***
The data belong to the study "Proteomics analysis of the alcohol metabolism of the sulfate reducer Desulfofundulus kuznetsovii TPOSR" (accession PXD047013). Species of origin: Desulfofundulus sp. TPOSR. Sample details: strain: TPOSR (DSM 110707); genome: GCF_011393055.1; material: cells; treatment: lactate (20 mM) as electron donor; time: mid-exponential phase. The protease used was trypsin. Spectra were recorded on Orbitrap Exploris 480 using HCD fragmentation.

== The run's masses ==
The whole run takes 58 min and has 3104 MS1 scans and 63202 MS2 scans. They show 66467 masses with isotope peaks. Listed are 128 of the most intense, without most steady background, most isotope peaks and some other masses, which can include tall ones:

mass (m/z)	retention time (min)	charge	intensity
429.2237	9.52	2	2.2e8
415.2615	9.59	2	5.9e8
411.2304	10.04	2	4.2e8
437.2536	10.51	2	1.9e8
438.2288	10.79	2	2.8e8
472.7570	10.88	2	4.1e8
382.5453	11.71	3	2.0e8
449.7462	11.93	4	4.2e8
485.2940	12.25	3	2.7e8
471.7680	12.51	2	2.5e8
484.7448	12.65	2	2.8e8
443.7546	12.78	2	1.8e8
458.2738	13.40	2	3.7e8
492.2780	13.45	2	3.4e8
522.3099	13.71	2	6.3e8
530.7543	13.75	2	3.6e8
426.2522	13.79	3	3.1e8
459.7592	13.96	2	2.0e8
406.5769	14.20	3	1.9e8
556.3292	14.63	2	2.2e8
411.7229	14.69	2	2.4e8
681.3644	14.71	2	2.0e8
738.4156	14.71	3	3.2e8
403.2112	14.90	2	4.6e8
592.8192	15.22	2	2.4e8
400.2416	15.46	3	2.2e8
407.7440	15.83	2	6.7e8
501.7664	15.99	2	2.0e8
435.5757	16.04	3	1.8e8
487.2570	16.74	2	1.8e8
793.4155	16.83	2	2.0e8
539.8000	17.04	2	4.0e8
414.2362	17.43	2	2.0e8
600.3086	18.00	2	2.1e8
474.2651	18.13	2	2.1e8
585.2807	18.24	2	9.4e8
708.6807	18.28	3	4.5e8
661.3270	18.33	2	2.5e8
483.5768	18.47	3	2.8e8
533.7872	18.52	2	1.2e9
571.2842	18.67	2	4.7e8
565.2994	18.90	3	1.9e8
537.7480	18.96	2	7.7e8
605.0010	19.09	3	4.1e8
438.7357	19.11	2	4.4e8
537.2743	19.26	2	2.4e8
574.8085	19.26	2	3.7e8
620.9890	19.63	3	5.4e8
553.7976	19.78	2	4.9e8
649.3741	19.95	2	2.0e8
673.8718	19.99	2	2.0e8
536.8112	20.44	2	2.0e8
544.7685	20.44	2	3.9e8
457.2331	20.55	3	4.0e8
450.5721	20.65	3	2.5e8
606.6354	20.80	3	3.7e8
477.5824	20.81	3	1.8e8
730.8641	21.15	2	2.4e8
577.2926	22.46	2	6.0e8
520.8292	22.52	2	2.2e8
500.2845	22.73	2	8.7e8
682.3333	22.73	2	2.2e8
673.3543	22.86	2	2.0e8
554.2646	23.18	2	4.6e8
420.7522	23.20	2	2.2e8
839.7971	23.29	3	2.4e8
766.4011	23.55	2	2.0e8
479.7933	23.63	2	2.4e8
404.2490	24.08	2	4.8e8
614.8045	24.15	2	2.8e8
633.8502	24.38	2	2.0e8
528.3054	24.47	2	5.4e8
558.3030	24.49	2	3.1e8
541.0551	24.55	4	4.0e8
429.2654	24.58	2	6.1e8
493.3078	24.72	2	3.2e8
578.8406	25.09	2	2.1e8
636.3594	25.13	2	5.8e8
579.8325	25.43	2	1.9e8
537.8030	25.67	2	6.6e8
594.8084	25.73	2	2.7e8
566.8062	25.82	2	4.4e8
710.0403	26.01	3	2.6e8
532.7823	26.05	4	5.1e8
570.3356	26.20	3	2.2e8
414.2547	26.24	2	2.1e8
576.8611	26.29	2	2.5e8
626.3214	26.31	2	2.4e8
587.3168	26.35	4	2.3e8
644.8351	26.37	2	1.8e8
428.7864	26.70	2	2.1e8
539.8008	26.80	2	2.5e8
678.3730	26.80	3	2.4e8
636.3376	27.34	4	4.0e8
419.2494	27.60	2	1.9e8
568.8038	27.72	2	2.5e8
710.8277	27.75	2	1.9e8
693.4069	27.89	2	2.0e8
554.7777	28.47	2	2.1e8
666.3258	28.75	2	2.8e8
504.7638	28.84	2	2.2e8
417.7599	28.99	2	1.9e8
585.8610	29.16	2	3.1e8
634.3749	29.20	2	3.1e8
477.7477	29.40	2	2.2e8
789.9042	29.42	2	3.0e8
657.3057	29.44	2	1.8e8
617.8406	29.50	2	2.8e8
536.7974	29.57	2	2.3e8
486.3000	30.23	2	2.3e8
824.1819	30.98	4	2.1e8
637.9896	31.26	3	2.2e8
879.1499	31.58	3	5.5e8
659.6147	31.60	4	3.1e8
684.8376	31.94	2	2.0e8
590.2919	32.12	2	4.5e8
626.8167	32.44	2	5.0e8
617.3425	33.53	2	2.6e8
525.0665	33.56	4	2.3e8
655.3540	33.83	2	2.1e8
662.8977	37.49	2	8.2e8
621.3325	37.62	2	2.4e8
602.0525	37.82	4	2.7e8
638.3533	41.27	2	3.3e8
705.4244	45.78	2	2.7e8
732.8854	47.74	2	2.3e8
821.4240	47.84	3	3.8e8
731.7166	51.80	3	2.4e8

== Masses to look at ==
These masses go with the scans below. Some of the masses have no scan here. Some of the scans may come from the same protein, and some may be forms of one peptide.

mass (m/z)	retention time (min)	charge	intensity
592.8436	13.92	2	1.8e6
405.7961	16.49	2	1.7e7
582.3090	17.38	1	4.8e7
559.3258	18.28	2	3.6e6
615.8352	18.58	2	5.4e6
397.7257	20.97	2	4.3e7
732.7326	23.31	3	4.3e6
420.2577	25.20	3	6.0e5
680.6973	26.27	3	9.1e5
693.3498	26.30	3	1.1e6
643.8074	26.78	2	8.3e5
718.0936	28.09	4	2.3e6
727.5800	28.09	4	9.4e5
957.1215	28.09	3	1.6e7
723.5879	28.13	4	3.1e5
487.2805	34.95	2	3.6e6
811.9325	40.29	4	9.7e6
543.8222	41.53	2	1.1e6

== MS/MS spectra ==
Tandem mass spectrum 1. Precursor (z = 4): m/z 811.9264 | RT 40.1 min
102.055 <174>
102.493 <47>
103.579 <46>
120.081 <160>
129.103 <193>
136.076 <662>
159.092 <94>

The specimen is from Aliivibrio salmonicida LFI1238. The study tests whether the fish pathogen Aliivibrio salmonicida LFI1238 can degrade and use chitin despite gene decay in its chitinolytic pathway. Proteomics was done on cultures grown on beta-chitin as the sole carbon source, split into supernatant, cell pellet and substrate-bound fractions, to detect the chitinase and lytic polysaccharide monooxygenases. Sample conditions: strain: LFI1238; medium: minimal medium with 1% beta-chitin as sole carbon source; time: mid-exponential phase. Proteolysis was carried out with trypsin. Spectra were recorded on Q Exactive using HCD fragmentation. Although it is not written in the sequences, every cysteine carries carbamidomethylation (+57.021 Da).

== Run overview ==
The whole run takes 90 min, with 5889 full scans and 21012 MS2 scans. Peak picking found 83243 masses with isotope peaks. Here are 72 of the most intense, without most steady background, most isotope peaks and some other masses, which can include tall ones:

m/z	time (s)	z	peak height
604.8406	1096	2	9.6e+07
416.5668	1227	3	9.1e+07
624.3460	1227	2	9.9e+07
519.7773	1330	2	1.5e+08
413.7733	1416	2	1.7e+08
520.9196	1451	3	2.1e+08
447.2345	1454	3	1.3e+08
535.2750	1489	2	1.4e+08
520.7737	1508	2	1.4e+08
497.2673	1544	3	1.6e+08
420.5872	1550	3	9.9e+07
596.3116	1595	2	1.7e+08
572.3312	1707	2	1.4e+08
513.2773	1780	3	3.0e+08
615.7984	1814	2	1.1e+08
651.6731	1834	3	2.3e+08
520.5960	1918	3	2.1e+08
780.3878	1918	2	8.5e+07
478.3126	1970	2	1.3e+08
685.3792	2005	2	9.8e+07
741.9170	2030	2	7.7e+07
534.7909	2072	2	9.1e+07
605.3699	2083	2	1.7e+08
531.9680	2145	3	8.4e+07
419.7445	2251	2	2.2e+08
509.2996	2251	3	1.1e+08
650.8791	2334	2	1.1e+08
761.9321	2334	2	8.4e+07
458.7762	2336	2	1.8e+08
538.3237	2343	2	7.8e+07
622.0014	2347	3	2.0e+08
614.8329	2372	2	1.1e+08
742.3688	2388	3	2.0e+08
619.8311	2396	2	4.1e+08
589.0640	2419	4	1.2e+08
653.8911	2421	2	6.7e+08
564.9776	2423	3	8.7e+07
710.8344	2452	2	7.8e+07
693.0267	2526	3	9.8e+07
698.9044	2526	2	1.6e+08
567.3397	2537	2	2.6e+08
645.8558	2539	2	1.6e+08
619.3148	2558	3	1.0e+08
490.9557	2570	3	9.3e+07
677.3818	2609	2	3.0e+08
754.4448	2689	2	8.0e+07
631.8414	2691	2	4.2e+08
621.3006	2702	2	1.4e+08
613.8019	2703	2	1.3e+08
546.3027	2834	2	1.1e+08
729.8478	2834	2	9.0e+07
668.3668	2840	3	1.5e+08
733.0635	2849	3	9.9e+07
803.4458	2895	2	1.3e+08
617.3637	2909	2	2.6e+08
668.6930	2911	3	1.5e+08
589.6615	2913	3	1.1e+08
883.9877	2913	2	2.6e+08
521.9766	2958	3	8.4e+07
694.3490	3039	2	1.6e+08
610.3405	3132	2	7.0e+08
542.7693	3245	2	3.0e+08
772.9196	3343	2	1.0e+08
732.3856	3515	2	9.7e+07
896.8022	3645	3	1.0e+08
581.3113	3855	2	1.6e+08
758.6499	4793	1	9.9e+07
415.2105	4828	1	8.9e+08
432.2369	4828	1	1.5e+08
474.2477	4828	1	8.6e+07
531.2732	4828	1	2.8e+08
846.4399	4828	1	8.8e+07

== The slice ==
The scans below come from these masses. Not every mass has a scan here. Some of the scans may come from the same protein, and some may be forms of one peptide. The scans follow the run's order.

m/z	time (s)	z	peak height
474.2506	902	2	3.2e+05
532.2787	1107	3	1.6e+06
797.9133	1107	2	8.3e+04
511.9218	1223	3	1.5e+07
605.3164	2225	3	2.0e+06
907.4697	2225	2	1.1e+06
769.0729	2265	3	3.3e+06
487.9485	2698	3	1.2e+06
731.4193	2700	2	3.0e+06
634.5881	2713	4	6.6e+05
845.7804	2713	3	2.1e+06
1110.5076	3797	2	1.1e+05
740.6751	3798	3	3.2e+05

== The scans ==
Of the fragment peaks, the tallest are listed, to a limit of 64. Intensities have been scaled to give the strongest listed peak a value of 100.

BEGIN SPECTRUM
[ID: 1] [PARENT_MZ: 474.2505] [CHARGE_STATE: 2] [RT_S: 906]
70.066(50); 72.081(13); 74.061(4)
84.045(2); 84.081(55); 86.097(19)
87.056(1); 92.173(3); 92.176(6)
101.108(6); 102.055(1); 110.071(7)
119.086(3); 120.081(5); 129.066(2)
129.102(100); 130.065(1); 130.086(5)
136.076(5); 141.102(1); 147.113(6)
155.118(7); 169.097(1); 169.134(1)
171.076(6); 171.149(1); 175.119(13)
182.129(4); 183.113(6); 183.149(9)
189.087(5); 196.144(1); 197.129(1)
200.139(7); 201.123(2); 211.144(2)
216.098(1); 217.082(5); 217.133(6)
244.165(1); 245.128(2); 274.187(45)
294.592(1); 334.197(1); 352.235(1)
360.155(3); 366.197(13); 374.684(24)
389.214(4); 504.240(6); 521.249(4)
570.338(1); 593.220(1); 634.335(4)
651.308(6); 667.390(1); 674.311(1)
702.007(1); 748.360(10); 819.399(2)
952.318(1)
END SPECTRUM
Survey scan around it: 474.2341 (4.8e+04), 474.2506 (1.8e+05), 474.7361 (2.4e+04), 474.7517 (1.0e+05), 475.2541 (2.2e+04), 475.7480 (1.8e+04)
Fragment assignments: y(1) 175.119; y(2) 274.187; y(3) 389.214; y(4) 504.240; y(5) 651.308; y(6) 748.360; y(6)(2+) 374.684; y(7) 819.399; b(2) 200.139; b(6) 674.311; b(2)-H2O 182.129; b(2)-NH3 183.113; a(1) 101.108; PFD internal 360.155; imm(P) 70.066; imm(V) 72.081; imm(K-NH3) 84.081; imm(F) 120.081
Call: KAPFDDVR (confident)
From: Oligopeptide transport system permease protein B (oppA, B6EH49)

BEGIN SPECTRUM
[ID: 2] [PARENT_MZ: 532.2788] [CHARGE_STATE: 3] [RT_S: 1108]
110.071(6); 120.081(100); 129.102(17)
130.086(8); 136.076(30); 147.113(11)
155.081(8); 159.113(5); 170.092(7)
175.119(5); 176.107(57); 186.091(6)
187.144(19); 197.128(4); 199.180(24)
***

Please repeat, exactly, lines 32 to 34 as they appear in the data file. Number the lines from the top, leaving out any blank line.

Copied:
501.7664	15.99	2	2.0e8
435.5757	16.04	3	1.8e8
487.2570	16.74	2	1.8e8